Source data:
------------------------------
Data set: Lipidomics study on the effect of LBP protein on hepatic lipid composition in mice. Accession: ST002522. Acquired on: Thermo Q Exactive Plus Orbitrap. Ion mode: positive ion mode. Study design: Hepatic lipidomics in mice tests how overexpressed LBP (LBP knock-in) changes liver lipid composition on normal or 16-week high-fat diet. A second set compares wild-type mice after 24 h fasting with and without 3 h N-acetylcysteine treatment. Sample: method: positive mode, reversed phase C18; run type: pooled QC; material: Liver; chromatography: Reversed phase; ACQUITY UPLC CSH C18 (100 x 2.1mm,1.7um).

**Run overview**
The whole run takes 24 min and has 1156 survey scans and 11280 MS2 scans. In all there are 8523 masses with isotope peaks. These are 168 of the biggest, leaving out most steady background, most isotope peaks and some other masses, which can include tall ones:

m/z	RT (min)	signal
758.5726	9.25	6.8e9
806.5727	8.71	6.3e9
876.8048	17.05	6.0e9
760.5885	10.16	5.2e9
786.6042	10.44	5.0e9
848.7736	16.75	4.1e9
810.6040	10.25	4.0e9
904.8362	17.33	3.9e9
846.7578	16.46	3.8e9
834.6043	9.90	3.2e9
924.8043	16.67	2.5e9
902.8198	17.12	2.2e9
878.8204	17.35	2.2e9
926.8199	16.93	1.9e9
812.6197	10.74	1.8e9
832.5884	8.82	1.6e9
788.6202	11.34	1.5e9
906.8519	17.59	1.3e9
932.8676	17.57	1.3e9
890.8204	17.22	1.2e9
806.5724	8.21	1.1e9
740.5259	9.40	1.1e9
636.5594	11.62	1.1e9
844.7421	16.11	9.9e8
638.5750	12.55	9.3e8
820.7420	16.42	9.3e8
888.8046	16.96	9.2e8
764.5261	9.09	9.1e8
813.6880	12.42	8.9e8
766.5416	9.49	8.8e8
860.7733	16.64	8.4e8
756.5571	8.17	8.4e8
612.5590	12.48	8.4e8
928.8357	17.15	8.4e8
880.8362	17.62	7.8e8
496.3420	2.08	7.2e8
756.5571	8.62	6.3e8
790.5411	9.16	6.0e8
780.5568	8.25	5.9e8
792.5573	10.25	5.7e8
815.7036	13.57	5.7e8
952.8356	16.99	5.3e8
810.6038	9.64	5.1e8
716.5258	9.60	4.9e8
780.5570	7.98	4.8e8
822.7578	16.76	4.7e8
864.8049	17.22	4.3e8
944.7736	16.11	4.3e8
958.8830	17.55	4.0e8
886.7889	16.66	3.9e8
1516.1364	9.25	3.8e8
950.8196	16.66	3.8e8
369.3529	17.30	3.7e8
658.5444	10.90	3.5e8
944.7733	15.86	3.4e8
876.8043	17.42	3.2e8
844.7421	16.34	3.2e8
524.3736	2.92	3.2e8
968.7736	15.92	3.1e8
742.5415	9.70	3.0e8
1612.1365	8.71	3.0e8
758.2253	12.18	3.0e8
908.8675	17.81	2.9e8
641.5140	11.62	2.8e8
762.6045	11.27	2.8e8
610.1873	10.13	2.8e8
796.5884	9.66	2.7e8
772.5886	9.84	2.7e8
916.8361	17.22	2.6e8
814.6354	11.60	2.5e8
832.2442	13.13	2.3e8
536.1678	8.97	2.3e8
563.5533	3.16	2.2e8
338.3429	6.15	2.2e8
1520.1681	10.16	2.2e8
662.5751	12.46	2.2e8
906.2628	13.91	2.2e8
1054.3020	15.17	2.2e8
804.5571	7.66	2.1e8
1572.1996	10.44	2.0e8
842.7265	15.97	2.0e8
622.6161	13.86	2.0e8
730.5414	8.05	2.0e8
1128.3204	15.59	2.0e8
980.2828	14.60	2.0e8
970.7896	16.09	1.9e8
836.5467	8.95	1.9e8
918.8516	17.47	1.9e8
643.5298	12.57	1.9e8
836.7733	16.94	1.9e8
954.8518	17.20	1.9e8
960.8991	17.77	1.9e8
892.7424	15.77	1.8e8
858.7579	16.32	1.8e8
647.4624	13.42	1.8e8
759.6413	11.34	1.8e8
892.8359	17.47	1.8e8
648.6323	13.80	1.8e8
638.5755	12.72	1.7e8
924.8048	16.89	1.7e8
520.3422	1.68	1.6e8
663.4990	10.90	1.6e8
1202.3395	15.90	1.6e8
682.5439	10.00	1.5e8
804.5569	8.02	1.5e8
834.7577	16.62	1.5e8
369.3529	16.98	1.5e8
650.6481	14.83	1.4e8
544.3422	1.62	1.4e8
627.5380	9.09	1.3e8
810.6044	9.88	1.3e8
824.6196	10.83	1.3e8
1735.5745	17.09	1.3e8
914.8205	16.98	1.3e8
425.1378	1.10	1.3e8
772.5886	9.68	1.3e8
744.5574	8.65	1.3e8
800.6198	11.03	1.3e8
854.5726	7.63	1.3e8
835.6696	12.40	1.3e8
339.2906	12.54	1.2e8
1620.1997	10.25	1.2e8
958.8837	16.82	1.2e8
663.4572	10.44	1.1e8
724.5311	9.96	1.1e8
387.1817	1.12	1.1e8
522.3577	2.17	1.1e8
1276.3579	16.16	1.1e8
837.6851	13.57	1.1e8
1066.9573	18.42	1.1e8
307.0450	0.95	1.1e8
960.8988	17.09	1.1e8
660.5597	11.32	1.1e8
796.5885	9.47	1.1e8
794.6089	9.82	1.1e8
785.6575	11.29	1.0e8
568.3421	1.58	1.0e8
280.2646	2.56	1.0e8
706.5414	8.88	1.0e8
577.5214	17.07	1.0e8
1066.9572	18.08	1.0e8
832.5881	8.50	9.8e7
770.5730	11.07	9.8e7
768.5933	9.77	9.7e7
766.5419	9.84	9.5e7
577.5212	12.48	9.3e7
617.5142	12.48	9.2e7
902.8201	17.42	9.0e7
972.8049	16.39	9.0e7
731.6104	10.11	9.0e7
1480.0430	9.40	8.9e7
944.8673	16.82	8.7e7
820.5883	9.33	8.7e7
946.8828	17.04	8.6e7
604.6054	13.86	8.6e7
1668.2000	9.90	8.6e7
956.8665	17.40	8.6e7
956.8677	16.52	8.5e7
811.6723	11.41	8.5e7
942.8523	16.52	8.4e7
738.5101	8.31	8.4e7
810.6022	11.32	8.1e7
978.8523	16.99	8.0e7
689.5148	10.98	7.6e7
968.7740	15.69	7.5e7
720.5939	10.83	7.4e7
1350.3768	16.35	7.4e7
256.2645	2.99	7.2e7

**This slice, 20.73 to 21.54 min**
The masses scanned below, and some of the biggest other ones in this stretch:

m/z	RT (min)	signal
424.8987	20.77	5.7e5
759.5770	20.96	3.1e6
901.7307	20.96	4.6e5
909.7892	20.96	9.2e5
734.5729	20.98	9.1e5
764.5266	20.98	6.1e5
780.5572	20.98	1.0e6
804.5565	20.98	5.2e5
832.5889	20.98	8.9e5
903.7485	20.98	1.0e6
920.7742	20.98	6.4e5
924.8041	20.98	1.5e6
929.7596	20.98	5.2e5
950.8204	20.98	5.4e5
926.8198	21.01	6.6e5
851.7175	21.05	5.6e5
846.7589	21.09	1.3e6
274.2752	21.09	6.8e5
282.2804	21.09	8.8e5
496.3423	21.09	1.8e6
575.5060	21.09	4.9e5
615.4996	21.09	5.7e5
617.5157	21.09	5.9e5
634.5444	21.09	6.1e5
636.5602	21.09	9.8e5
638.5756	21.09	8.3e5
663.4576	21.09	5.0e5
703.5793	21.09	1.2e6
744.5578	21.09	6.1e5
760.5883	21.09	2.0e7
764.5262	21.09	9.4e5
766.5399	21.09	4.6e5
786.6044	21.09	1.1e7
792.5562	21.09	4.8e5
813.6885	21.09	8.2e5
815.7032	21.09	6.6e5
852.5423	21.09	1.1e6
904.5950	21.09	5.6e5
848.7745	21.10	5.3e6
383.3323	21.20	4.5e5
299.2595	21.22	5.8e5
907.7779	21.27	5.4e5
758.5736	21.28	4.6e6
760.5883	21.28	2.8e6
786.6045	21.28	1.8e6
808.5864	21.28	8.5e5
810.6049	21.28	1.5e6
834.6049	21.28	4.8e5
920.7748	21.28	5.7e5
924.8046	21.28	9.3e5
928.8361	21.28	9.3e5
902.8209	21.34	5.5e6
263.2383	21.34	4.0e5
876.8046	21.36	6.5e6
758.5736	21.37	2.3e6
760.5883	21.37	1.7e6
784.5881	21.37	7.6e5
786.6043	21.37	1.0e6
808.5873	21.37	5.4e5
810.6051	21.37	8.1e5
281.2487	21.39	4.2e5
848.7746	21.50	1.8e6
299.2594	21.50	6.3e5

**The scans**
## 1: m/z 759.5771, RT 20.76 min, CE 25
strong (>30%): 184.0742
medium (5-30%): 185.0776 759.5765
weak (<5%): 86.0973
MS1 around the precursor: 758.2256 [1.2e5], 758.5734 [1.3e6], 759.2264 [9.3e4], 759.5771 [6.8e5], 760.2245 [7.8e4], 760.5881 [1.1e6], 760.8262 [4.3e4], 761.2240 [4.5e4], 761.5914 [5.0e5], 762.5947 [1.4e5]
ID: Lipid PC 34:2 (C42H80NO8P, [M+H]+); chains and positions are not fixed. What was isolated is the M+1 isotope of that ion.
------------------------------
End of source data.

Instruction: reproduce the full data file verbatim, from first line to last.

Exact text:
Data set: Lipidomics study on the effect of LBP protein on hepatic lipid composition in mice. Accession: ST002522. Acquired on: Thermo Q Exactive Plus Orbitrap. Ion mode: positive ion mode. Study design: Hepatic lipidomics in mice tests how overexpressed LBP (LBP knock-in) changes liver lipid composition on normal or 16-week high-fat diet. A second set compares wild-type mice after 24 h fasting with and without 3 h N-acetylcysteine treatment. Sample: method: positive mode, reversed phase C18; run type: pooled QC; material: Liver; chromatography: Reversed phase; ACQUITY UPLC CSH C18 (100 x 2.1mm,1.7um).

**Run overview**
The whole run takes 24 min and has 1156 survey scans and 11280 MS2 scans. In all there are 8523 masses with isotope peaks. These are 168 of the biggest, leaving out most steady background, most isotope peaks and some other masses, which can include tall ones:

m/z	RT (min)	signal
758.5726	9.25	6.8e9
806.5727	8.71	6.3e9
876.8048	17.05	6.0e9
760.5885	10.16	5.2e9
786.6042	10.44	5.0e9
848.7736	16.75	4.1e9
810.6040	10.25	4.0e9
904.8362	17.33	3.9e9
846.7578	16.46	3.8e9
834.6043	9.90	3.2e9
924.8043	16.67	2.5e9
902.8198	17.12	2.2e9
878.8204	17.35	2.2e9
926.8199	16.93	1.9e9
812.6197	10.74	1.8e9
832.5884	8.82	1.6e9
788.6202	11.34	1.5e9
906.8519	17.59	1.3e9
932.8676	17.57	1.3e9
890.8204	17.22	1.2e9
806.5724	8.21	1.1e9
740.5259	9.40	1.1e9
636.5594	11.62	1.1e9
844.7421	16.11	9.9e8
638.5750	12.55	9.3e8
820.7420	16.42	9.3e8
888.8046	16.96	9.2e8
764.5261	9.09	9.1e8
813.6880	12.42	8.9e8
766.5416	9.49	8.8e8
860.7733	16.64	8.4e8
756.5571	8.17	8.4e8
612.5590	12.48	8.4e8
928.8357	17.15	8.4e8
880.8362	17.62	7.8e8
496.3420	2.08	7.2e8
756.5571	8.62	6.3e8
790.5411	9.16	6.0e8
780.5568	8.25	5.9e8
792.5573	10.25	5.7e8
815.7036	13.57	5.7e8
952.8356	16.99	5.3e8
810.6038	9.64	5.1e8
716.5258	9.60	4.9e8
780.5570	7.98	4.8e8
822.7578	16.76	4.7e8
864.8049	17.22	4.3e8
944.7736	16.11	4.3e8
958.8830	17.55	4.0e8
886.7889	16.66	3.9e8
1516.1364	9.25	3.8e8
950.8196	16.66	3.8e8
369.3529	17.30	3.7e8
658.5444	10.90	3.5e8
944.7733	15.86	3.4e8
876.8043	17.42	3.2e8
844.7421	16.34	3.2e8
524.3736	2.92	3.2e8
968.7736	15.92	3.1e8
742.5415	9.70	3.0e8
1612.1365	8.71	3.0e8
758.2253	12.18	3.0e8
908.8675	17.81	2.9e8
641.5140	11.62	2.8e8
762.6045	11.27	2.8e8
610.1873	10.13	2.8e8
796.5884	9.66	2.7e8
772.5886	9.84	2.7e8
916.8361	17.22	2.6e8
814.6354	11.60	2.5e8
832.2442	13.13	2.3e8
536.1678	8.97	2.3e8
563.5533	3.16	2.2e8
338.3429	6.15	2.2e8
1520.1681	10.16	2.2e8
662.5751	12.46	2.2e8
906.2628	13.91	2.2e8
1054.3020	15.17	2.2e8
804.5571	7.66	2.1e8
1572.1996	10.44	2.0e8
842.7265	15.97	2.0e8
622.6161	13.86	2.0e8
730.5414	8.05	2.0e8
1128.3204	15.59	2.0e8
980.2828	14.60	2.0e8
970.7896	16.09	1.9e8
836.5467	8.95	1.9e8
918.8516	17.47	1.9e8
643.5298	12.57	1.9e8
836.7733	16.94	1.9e8
954.8518	17.20	1.9e8
960.8991	17.77	1.9e8
892.7424	15.77	1.8e8
858.7579	16.32	1.8e8
647.4624	13.42	1.8e8
759.6413	11.34	1.8e8
892.8359	17.47	1.8e8
648.6323	13.80	1.8e8
638.5755	12.72	1.7e8
924.8048	16.89	1.7e8
520.3422	1.68	1.6e8
663.4990	10.90	1.6e8
1202.3395	15.90	1.6e8
682.5439	10.00	1.5e8
804.5569	8.02	1.5e8
834.7577	16.62	1.5e8
369.3529	16.98	1.5e8
650.6481	14.83	1.4e8
544.3422	1.62	1.4e8
627.5380	9.09	1.3e8
810.6044	9.88	1.3e8
824.6196	10.83	1.3e8
1735.5745	17.09	1.3e8
914.8205	16.98	1.3e8
425.1378	1.10	1.3e8
772.5886	9.68	1.3e8
744.5574	8.65	1.3e8
800.6198	11.03	1.3e8
854.5726	7.63	1.3e8
835.6696	12.40	1.3e8
339.2906	12.54	1.2e8
1620.1997	10.25	1.2e8
958.8837	16.82	1.2e8
663.4572	10.44	1.1e8
724.5311	9.96	1.1e8
387.1817	1.12	1.1e8
522.3577	2.17	1.1e8
1276.3579	16.16	1.1e8
837.6851	13.57	1.1e8
1066.9573	18.42	1.1e8
307.0450	0.95	1.1e8
960.8988	17.09	1.1e8
660.5597	11.32	1.1e8
796.5885	9.47	1.1e8
794.6089	9.82	1.1e8
785.6575	11.29	1.0e8
568.3421	1.58	1.0e8
280.2646	2.56	1.0e8
706.5414	8.88	1.0e8
577.5214	17.07	1.0e8
1066.9572	18.08	1.0e8
832.5881	8.50	9.8e7
770.5730	11.07	9.8e7
768.5933	9.77	9.7e7
766.5419	9.84	9.5e7
577.5212	12.48	9.3e7
617.5142	12.48	9.2e7
902.8201	17.42	9.0e7
972.8049	16.39	9.0e7
731.6104	10.11	9.0e7
1480.0430	9.40	8.9e7
944.8673	16.82	8.7e7
820.5883	9.33	8.7e7
946.8828	17.04	8.6e7
604.6054	13.86	8.6e7
1668.2000	9.90	8.6e7
956.8665	17.40	8.6e7
956.8677	16.52	8.5e7
811.6723	11.41	8.5e7
942.8523	16.52	8.4e7
738.5101	8.31	8.4e7
810.6022	11.32	8.1e7
978.8523	16.99	8.0e7
689.5148	10.98	7.6e7
968.7740	15.69	7.5e7
720.5939	10.83	7.4e7
1350.3768	16.35	7.4e7
256.2645	2.99	7.2e7

**This slice, 20.73 to 21.54 min**
The masses scanned below, and some of the biggest other ones in this stretch:

m/z	RT (min)	signal
424.8987	20.77	5.7e5
759.5770	20.96	3.1e6
901.7307	20.96	4.6e5
909.7892	20.96	9.2e5
734.5729	20.98	9.1e5
764.5266	20.98	6.1e5
780.5572	20.98	1.0e6
804.5565	20.98	5.2e5
832.5889	20.98	8.9e5
903.7485	20.98	1.0e6
920.7742	20.98	6.4e5
924.8041	20.98	1.5e6
929.7596	20.98	5.2e5
950.8204	20.98	5.4e5
926.8198	21.01	6.6e5
851.7175	21.05	5.6e5
846.7589	21.09	1.3e6
274.2752	21.09	6.8e5
282.2804	21.09	8.8e5
496.3423	21.09	1.8e6
575.5060	21.09	4.9e5
615.4996	21.09	5.7e5
617.5157	21.09	5.9e5
634.5444	21.09	6.1e5
636.5602	21.09	9.8e5
638.5756	21.09	8.3e5
663.4576	21.09	5.0e5
703.5793	21.09	1.2e6
744.5578	21.09	6.1e5
760.5883	21.09	2.0e7
764.5262	21.09	9.4e5
766.5399	21.09	4.6e5
786.6044	21.09	1.1e7
792.5562	21.09	4.8e5
813.6885	21.09	8.2e5
815.7032	21.09	6.6e5
852.5423	21.09	1.1e6
904.5950	21.09	5.6e5
848.7745	21.10	5.3e6
383.3323	21.20	4.5e5
299.2595	21.22	5.8e5
907.7779	21.27	5.4e5
758.5736	21.28	4.6e6
760.5883	21.28	2.8e6
786.6045	21.28	1.8e6
808.5864	21.28	8.5e5
810.6049	21.28	1.5e6
834.6049	21.28	4.8e5
920.7748	21.28	5.7e5
924.8046	21.28	9.3e5
928.8361	21.28	9.3e5
902.8209	21.34	5.5e6
263.2383	21.34	4.0e5
876.8046	21.36	6.5e6
758.5736	21.37	2.3e6
760.5883	21.37	1.7e6
784.5881	21.37	7.6e5
786.6043	21.37	1.0e6
808.5873	21.37	5.4e5
810.6051	21.37	8.1e5
281.2487	21.39	4.2e5
848.7746	21.50	1.8e6
299.2594	21.50	6.3e5

**The scans**
## 1: m/z 759.5771, RT 20.76 min, CE 25
strong (>30%): 184.0742
medium (5-30%): 185.0776 759.5765
weak (<5%): 86.0973
MS1 around the precursor: 758.2256 [1.2e5], 758.5734 [1.3e6], 759.2264 [9.3e4], 759.5771 [6.8e5], 760.2245 [7.8e4], 760.5881 [1.1e6], 760.8262 [4.3e4], 761.2240 [4.5e4], 761.5914 [5.0e5], 762.5947 [1.4e5]
ID: Lipid PC 34:2 (C42H80NO8P, [M+H]+); chains and positions are not fixed. What was isolated is the M+1 isotope of that ion.